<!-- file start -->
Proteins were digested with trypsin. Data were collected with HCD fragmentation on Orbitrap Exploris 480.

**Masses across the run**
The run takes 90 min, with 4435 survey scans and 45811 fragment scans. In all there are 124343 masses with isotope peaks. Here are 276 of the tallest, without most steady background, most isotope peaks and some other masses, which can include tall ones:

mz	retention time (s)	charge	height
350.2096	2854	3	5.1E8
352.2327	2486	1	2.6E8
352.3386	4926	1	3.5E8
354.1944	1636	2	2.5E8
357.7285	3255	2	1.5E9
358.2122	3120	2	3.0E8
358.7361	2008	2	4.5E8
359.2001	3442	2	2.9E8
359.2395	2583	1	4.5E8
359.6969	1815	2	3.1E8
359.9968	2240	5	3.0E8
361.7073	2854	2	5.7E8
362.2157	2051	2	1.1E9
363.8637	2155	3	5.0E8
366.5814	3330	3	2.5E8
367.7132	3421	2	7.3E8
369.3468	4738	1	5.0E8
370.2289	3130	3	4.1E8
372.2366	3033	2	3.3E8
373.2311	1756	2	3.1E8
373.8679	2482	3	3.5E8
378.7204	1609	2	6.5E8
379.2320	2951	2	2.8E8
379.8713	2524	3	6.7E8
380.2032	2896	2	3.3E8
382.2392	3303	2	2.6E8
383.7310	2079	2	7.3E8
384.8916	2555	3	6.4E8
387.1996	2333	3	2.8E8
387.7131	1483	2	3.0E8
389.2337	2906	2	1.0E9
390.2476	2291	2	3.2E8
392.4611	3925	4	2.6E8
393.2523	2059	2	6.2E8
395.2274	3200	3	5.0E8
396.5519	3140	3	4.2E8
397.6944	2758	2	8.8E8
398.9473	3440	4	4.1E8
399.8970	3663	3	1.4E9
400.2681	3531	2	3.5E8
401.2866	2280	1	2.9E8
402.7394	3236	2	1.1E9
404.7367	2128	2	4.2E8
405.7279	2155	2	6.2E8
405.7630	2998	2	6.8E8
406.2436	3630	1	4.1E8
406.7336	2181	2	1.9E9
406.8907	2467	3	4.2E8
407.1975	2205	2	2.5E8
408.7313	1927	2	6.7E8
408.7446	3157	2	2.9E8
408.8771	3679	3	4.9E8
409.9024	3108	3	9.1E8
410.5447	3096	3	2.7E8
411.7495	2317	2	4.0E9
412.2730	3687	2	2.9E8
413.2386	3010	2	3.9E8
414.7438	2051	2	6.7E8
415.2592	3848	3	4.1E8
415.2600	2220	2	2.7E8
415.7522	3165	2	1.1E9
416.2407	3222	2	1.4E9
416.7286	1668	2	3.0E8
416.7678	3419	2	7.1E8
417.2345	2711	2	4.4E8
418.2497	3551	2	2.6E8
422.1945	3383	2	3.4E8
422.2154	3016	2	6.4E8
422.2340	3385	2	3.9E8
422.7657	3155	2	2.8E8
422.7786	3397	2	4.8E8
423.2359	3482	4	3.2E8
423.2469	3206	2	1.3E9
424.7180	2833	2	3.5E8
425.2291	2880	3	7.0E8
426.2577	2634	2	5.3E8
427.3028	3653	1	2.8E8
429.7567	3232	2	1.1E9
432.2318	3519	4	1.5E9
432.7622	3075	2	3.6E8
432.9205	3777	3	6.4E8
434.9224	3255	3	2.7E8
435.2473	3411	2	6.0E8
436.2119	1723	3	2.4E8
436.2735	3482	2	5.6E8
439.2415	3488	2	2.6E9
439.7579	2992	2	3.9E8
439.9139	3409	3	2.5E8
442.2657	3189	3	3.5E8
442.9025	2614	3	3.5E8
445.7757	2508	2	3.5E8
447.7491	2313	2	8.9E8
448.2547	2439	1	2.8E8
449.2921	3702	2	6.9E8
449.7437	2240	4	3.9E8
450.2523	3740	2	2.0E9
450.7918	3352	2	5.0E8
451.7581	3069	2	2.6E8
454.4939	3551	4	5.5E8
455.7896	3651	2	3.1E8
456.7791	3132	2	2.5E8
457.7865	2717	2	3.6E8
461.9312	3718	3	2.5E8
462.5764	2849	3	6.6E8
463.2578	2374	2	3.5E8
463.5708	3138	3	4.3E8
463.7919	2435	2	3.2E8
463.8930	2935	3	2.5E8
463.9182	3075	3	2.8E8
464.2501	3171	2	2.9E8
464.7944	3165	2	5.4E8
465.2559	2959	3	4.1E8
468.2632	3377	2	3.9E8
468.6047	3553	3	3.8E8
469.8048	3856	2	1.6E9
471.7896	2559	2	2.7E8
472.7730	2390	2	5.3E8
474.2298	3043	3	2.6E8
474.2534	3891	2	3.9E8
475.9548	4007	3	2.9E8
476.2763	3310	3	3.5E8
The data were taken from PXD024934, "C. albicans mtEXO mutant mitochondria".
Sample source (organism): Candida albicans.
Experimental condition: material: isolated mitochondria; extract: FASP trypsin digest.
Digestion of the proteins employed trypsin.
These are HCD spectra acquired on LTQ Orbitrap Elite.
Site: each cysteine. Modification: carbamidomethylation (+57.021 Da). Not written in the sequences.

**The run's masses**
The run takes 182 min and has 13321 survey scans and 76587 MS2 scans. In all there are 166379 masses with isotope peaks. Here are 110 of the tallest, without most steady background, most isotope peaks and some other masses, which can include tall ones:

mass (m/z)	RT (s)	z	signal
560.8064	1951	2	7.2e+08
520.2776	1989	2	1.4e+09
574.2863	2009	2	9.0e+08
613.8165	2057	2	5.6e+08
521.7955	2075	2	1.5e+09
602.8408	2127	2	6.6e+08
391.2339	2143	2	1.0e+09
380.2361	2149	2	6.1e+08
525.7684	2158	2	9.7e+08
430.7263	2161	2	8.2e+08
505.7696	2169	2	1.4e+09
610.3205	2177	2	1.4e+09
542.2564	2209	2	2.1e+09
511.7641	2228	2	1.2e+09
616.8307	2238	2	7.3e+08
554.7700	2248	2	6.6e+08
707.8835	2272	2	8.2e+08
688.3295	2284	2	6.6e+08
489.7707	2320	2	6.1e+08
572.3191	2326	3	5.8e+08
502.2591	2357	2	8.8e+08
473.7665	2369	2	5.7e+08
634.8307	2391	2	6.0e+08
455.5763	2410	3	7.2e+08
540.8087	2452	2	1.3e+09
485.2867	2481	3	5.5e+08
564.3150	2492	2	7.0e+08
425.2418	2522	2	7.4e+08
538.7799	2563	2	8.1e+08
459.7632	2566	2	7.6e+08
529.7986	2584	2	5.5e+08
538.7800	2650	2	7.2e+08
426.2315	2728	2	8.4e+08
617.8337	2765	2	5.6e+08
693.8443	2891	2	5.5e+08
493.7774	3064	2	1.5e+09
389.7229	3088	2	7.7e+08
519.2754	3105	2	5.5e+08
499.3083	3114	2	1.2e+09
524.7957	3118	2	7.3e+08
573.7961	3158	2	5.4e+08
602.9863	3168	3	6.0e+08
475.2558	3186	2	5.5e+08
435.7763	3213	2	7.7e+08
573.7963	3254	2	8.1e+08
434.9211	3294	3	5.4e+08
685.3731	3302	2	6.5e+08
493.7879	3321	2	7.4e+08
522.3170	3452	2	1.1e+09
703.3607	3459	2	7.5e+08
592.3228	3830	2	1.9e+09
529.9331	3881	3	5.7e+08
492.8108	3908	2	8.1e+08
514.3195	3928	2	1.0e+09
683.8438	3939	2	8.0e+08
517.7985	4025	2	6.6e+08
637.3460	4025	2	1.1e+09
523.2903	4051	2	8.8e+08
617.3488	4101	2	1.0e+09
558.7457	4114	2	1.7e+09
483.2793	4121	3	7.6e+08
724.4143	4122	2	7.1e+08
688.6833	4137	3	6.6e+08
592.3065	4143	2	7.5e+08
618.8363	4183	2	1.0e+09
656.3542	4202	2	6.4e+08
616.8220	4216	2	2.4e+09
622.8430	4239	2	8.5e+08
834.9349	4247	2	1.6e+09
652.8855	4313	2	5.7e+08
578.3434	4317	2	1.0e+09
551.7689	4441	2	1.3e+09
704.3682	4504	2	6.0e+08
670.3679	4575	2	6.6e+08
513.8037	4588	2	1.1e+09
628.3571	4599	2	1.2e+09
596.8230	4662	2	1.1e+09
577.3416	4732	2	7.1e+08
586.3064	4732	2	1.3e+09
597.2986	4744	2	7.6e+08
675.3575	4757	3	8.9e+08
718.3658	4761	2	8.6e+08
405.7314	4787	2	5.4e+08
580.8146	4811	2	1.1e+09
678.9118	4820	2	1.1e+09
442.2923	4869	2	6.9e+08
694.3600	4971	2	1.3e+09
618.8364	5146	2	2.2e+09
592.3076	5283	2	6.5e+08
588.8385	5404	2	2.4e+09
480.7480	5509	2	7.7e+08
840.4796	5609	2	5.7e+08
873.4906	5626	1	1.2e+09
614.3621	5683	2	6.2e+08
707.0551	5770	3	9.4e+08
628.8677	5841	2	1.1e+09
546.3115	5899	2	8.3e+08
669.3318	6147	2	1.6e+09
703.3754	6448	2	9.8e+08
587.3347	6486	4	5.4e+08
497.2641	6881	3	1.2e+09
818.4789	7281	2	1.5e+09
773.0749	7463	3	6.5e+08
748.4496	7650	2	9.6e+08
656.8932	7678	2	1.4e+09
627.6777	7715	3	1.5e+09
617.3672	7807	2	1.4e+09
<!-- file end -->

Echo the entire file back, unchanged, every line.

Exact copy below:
Proteins were digested with trypsin. Data were collected with HCD fragmentation on Orbitrap Exploris 480.

**Masses across the run**
The run takes 90 min, with 4435 survey scans and 45811 fragment scans. In all there are 124343 masses with isotope peaks. Here are 276 of the tallest, without most steady background, most isotope peaks and some other masses, which can include tall ones:

mz	retention time (s)	charge	height
350.2096	2854	3	5.1E8
352.2327	2486	1	2.6E8
352.3386	4926	1	3.5E8
354.1944	1636	2	2.5E8
357.7285	3255	2	1.5E9
358.2122	3120	2	3.0E8
358.7361	2008	2	4.5E8
359.2001	3442	2	2.9E8
359.2395	2583	1	4.5E8
359.6969	1815	2	3.1E8
359.9968	2240	5	3.0E8
361.7073	2854	2	5.7E8
362.2157	2051	2	1.1E9
363.8637	2155	3	5.0E8
366.5814	3330	3	2.5E8
367.7132	3421	2	7.3E8
369.3468	4738	1	5.0E8
370.2289	3130	3	4.1E8
372.2366	3033	2	3.3E8
373.2311	1756	2	3.1E8
373.8679	2482	3	3.5E8
378.7204	1609	2	6.5E8
379.2320	2951	2	2.8E8
379.8713	2524	3	6.7E8
380.2032	2896	2	3.3E8
382.2392	3303	2	2.6E8
383.7310	2079	2	7.3E8
384.8916	2555	3	6.4E8
387.1996	2333	3	2.8E8
387.7131	1483	2	3.0E8
389.2337	2906	2	1.0E9
390.2476	2291	2	3.2E8
392.4611	3925	4	2.6E8
393.2523	2059	2	6.2E8
395.2274	3200	3	5.0E8
396.5519	3140	3	4.2E8
397.6944	2758	2	8.8E8
398.9473	3440	4	4.1E8
399.8970	3663	3	1.4E9
400.2681	3531	2	3.5E8
401.2866	2280	1	2.9E8
402.7394	3236	2	1.1E9
404.7367	2128	2	4.2E8
405.7279	2155	2	6.2E8
405.7630	2998	2	6.8E8
406.2436	3630	1	4.1E8
406.7336	2181	2	1.9E9
406.8907	2467	3	4.2E8
407.1975	2205	2	2.5E8
408.7313	1927	2	6.7E8
408.7446	3157	2	2.9E8
408.8771	3679	3	4.9E8
409.9024	3108	3	9.1E8
410.5447	3096	3	2.7E8
411.7495	2317	2	4.0E9
412.2730	3687	2	2.9E8
413.2386	3010	2	3.9E8
414.7438	2051	2	6.7E8
415.2592	3848	3	4.1E8
415.2600	2220	2	2.7E8
415.7522	3165	2	1.1E9
416.2407	3222	2	1.4E9
416.7286	1668	2	3.0E8
416.7678	3419	2	7.1E8
417.2345	2711	2	4.4E8
418.2497	3551	2	2.6E8
422.1945	3383	2	3.4E8
422.2154	3016	2	6.4E8
422.2340	3385	2	3.9E8
422.7657	3155	2	2.8E8
422.7786	3397	2	4.8E8
423.2359	3482	4	3.2E8
423.2469	3206	2	1.3E9
424.7180	2833	2	3.5E8
425.2291	2880	3	7.0E8
426.2577	2634	2	5.3E8
427.3028	3653	1	2.8E8
429.7567	3232	2	1.1E9
432.2318	3519	4	1.5E9
432.7622	3075	2	3.6E8
432.9205	3777	3	6.4E8
434.9224	3255	3	2.7E8
435.2473	3411	2	6.0E8
436.2119	1723	3	2.4E8
436.2735	3482	2	5.6E8
439.2415	3488	2	2.6E9
439.7579	2992	2	3.9E8
439.9139	3409	3	2.5E8
442.2657	3189	3	3.5E8
442.9025	2614	3	3.5E8
445.7757	2508	2	3.5E8
447.7491	2313	2	8.9E8
448.2547	2439	1	2.8E8
449.2921	3702	2	6.9E8
449.7437	2240	4	3.9E8
450.2523	3740	2	2.0E9
450.7918	3352	2	5.0E8
451.7581	3069	2	2.6E8
454.4939	3551	4	5.5E8
455.7896	3651	2	3.1E8
456.7791	3132	2	2.5E8
457.7865	2717	2	3.6E8
461.9312	3718	3	2.5E8
462.5764	2849	3	6.6E8
463.2578	2374	2	3.5E8
463.5708	3138	3	4.3E8
463.7919	2435	2	3.2E8
463.8930	2935	3	2.5E8
463.9182	3075	3	2.8E8
464.2501	3171	2	2.9E8
464.7944	3165	2	5.4E8
465.2559	2959	3	4.1E8
468.2632	3377	2	3.9E8
468.6047	3553	3	3.8E8
469.8048	3856	2	1.6E9
471.7896	2559	2	2.7E8
472.7730	2390	2	5.3E8
474.2298	3043	3	2.6E8
474.2534	3891	2	3.9E8
475.9548	4007	3	2.9E8
476.2763	3310	3	3.5E8
The data were taken from PXD024934, "C. albicans mtEXO mutant mitochondria".
Sample source (organism): Candida albicans.
Experimental condition: material: isolated mitochondria; extract: FASP trypsin digest.
Digestion of the proteins employed trypsin.
These are HCD spectra acquired on LTQ Orbitrap Elite.
Site: each cysteine. Modification: carbamidomethylation (+57.021 Da). Not written in the sequences.

**The run's masses**
The run takes 182 min and has 13321 survey scans and 76587 MS2 scans. In all there are 166379 masses with isotope peaks. Here are 110 of the tallest, without most steady background, most isotope peaks and some other masses, which can include tall ones:

mass (m/z)	RT (s)	z	signal
560.8064	1951	2	7.2e+08
520.2776	1989	2	1.4e+09
574.2863	2009	2	9.0e+08
613.8165	2057	2	5.6e+08
521.7955	2075	2	1.5e+09
602.8408	2127	2	6.6e+08
391.2339	2143	2	1.0e+09
380.2361	2149	2	6.1e+08
525.7684	2158	2	9.7e+08
430.7263	2161	2	8.2e+08
505.7696	2169	2	1.4e+09
610.3205	2177	2	1.4e+09
542.2564	2209	2	2.1e+09
511.7641	2228	2	1.2e+09
616.8307	2238	2	7.3e+08
554.7700	2248	2	6.6e+08
707.8835	2272	2	8.2e+08
688.3295	2284	2	6.6e+08
489.7707	2320	2	6.1e+08
572.3191	2326	3	5.8e+08
502.2591	2357	2	8.8e+08
473.7665	2369	2	5.7e+08
634.8307	2391	2	6.0e+08
455.5763	2410	3	7.2e+08
540.8087	2452	2	1.3e+09
485.2867	2481	3	5.5e+08
564.3150	2492	2	7.0e+08
425.2418	2522	2	7.4e+08
538.7799	2563	2	8.1e+08
459.7632	2566	2	7.6e+08
529.7986	2584	2	5.5e+08
538.7800	2650	2	7.2e+08
426.2315	2728	2	8.4e+08
617.8337	2765	2	5.6e+08
693.8443	2891	2	5.5e+08
493.7774	3064	2	1.5e+09
389.7229	3088	2	7.7e+08
519.2754	3105	2	5.5e+08
499.3083	3114	2	1.2e+09
524.7957	3118	2	7.3e+08
573.7961	3158	2	5.4e+08
602.9863	3168	3	6.0e+08
475.2558	3186	2	5.5e+08
435.7763	3213	2	7.7e+08
573.7963	3254	2	8.1e+08
434.9211	3294	3	5.4e+08
685.3731	3302	2	6.5e+08
493.7879	3321	2	7.4e+08
522.3170	3452	2	1.1e+09
703.3607	3459	2	7.5e+08
592.3228	3830	2	1.9e+09
529.9331	3881	3	5.7e+08
492.8108	3908	2	8.1e+08
514.3195	3928	2	1.0e+09
683.8438	3939	2	8.0e+08
517.7985	4025	2	6.6e+08
637.3460	4025	2	1.1e+09
523.2903	4051	2	8.8e+08
617.3488	4101	2	1.0e+09
558.7457	4114	2	1.7e+09
483.2793	4121	3	7.6e+08
724.4143	4122	2	7.1e+08
688.6833	4137	3	6.6e+08
592.3065	4143	2	7.5e+08
618.8363	4183	2	1.0e+09
656.3542	4202	2	6.4e+08
616.8220	4216	2	2.4e+09
622.8430	4239	2	8.5e+08
834.9349	4247	2	1.6e+09
652.8855	4313	2	5.7e+08
578.3434	4317	2	1.0e+09
551.7689	4441	2	1.3e+09
704.3682	4504	2	6.0e+08
670.3679	4575	2	6.6e+08
513.8037	4588	2	1.1e+09
628.3571	4599	2	1.2e+09
596.8230	4662	2	1.1e+09
577.3416	4732	2	7.1e+08
586.3064	4732	2	1.3e+09
597.2986	4744	2	7.6e+08
675.3575	4757	3	8.9e+08
718.3658	4761	2	8.6e+08
405.7314	4787	2	5.4e+08
580.8146	4811	2	1.1e+09
678.9118	4820	2	1.1e+09
442.2923	4869	2	6.9e+08
694.3600	4971	2	1.3e+09
618.8364	5146	2	2.2e+09
592.3076	5283	2	6.5e+08
588.8385	5404	2	2.4e+09
480.7480	5509	2	7.7e+08
840.4796	5609	2	5.7e+08
873.4906	5626	1	1.2e+09
614.3621	5683	2	6.2e+08
707.0551	5770	3	9.4e+08
628.8677	5841	2	1.1e+09
546.3115	5899	2	8.3e+08
669.3318	6147	2	1.6e+09
703.3754	6448	2	9.8e+08
587.3347	6486	4	5.4e+08
497.2641	6881	3	1.2e+09
818.4789	7281	2	1.5e+09
773.0749	7463	3	6.5e+08
748.4496	7650	2	9.6e+08
656.8932	7678	2	1.4e+09
627.6777	7715	3	1.5e+09
617.3672	7807	2	1.4e+09